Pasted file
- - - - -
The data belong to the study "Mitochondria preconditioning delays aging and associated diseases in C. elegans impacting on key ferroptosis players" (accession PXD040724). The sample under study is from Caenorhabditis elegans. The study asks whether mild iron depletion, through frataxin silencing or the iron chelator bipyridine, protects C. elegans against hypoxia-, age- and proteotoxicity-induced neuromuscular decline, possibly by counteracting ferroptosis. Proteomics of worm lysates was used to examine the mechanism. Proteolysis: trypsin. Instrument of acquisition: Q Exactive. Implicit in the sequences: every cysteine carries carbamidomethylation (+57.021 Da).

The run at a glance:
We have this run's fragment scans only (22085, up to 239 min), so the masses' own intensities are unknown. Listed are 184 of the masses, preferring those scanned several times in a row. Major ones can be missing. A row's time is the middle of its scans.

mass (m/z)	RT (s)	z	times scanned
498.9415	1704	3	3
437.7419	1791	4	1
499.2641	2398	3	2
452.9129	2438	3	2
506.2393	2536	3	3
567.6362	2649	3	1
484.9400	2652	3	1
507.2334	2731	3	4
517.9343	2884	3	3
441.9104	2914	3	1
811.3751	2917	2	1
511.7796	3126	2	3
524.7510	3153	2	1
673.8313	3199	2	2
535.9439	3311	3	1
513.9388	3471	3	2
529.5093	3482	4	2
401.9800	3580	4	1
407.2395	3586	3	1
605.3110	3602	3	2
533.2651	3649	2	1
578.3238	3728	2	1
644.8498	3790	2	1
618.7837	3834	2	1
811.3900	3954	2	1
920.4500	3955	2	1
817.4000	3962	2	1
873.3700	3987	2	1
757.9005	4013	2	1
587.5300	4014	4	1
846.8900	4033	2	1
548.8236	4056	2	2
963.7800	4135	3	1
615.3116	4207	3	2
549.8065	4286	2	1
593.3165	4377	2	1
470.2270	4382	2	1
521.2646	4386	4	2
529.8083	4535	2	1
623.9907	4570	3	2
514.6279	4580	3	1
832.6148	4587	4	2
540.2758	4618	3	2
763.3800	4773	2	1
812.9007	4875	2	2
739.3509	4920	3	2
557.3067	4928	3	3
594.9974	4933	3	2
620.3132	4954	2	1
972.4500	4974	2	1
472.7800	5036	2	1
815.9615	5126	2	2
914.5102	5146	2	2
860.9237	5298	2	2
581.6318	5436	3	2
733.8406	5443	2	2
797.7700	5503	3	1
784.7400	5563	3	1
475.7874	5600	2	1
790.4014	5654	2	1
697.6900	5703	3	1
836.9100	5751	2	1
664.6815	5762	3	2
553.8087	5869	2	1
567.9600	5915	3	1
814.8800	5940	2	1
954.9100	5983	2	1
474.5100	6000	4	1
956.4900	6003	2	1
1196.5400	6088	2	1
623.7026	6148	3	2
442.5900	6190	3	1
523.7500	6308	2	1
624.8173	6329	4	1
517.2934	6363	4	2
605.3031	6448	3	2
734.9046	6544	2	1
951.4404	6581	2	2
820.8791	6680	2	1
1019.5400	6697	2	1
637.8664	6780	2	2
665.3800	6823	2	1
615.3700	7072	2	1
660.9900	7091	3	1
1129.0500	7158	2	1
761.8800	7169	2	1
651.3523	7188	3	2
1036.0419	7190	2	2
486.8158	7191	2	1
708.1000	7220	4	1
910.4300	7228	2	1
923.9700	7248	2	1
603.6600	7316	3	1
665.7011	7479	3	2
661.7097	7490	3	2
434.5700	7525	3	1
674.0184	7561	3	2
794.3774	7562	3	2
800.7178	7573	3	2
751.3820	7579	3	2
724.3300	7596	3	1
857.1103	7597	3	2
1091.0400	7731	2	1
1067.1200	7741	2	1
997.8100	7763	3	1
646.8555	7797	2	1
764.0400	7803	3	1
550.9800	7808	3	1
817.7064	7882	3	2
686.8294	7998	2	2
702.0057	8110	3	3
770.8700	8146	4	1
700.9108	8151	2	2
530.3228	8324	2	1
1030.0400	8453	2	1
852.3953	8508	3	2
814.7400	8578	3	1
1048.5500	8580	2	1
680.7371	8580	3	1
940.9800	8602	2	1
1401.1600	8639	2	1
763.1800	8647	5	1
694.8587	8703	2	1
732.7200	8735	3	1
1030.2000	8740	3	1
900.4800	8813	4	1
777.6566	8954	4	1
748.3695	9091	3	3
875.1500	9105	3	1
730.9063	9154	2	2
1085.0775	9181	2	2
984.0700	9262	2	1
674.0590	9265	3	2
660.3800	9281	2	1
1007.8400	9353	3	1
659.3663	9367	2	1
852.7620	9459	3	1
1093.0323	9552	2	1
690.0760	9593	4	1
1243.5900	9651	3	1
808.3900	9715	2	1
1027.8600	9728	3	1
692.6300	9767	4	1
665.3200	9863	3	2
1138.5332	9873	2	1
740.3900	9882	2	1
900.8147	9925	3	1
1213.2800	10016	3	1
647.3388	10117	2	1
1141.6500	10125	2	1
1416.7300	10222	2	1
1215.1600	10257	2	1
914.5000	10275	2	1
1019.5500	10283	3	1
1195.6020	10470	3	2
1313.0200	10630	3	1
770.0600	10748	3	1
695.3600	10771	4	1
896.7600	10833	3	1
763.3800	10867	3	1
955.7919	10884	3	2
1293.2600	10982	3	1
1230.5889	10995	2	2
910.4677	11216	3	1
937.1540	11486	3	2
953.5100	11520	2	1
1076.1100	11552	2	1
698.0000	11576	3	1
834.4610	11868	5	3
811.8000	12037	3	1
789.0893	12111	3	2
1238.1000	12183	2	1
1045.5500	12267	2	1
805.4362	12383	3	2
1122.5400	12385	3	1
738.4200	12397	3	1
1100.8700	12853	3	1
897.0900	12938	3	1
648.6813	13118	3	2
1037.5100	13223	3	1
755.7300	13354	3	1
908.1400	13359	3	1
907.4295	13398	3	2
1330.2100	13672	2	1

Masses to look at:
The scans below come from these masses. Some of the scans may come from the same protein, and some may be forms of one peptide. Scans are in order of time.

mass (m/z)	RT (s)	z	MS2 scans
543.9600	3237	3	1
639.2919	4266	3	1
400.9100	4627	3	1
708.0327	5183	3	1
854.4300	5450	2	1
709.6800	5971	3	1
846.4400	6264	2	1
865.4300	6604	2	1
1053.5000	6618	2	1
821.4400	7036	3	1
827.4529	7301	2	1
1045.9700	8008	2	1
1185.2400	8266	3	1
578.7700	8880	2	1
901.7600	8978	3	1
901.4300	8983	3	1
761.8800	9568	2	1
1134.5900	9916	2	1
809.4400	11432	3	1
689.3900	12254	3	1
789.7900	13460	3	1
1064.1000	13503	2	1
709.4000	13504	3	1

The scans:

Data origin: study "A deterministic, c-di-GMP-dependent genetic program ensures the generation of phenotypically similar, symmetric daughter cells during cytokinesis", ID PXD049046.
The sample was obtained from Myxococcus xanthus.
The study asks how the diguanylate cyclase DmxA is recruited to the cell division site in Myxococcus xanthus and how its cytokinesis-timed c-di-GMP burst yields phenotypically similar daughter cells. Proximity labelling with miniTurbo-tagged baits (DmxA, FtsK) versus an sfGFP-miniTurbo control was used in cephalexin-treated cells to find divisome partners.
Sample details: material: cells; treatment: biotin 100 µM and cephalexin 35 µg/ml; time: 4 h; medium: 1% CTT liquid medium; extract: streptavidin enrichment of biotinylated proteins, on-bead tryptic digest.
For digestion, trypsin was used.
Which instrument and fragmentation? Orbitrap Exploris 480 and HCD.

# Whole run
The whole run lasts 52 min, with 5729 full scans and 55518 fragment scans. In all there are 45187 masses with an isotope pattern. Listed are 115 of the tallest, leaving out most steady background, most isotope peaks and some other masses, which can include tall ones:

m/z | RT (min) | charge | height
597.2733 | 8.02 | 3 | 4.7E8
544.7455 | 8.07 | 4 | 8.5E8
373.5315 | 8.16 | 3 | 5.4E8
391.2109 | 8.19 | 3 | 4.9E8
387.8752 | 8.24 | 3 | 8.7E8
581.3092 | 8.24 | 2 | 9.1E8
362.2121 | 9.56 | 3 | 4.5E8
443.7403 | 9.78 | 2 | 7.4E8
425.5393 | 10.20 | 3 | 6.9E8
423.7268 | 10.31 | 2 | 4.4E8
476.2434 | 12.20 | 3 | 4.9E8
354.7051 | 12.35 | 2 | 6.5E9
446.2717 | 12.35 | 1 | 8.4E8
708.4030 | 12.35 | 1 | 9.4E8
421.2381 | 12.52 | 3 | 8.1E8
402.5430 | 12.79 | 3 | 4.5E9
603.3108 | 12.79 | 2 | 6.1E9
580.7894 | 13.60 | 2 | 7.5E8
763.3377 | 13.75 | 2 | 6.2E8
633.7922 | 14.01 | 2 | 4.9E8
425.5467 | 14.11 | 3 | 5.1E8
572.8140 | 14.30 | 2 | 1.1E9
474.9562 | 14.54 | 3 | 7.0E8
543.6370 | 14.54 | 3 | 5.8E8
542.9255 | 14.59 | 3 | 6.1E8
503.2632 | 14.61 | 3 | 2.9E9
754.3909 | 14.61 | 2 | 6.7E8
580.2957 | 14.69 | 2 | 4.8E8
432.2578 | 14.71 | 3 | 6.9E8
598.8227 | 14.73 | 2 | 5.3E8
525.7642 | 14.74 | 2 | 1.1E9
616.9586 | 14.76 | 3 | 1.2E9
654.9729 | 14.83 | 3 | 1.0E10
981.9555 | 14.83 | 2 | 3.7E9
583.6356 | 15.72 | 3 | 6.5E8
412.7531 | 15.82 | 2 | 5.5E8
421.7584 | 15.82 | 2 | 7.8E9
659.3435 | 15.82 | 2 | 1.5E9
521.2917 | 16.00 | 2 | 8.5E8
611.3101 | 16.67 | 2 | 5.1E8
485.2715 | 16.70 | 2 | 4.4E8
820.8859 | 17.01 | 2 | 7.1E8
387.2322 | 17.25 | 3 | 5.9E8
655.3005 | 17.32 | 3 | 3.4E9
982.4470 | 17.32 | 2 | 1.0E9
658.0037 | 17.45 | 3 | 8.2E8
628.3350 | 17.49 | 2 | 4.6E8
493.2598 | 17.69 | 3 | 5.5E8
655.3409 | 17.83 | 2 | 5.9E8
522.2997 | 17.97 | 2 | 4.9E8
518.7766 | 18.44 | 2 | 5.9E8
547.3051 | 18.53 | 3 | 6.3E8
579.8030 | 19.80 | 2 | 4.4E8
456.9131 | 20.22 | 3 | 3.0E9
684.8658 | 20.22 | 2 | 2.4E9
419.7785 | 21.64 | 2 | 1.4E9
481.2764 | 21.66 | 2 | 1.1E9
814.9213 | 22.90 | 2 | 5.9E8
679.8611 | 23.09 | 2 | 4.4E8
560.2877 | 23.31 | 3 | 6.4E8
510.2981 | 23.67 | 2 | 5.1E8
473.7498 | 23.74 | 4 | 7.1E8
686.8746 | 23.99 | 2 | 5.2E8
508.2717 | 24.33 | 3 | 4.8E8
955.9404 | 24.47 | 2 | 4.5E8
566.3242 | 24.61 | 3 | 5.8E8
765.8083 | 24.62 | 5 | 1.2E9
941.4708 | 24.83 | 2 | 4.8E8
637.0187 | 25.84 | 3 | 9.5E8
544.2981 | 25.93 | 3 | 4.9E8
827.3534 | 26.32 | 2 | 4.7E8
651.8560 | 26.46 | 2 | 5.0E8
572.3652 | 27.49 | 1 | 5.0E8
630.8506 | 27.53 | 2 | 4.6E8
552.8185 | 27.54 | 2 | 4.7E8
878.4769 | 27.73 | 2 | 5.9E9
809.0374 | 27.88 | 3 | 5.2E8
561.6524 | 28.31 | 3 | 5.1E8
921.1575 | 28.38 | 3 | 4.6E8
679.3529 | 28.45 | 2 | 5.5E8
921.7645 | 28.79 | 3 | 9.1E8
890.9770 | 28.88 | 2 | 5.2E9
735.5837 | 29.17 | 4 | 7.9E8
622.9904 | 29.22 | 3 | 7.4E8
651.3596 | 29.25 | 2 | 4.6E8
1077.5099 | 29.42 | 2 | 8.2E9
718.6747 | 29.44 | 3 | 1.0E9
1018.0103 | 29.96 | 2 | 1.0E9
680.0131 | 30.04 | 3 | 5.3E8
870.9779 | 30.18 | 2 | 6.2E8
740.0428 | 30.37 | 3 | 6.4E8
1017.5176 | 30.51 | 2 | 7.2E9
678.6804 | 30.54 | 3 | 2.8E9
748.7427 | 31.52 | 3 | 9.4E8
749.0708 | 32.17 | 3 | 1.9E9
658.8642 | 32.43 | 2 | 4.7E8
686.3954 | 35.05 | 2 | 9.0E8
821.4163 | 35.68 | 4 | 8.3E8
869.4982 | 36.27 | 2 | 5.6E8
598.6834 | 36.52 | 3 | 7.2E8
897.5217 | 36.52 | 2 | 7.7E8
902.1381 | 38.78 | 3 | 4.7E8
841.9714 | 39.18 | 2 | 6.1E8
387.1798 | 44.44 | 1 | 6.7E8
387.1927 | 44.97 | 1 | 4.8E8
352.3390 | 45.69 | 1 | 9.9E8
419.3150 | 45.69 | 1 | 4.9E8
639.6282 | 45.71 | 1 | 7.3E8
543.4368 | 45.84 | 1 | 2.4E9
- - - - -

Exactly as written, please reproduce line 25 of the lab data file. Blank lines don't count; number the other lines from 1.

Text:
533.2651	3649	2	1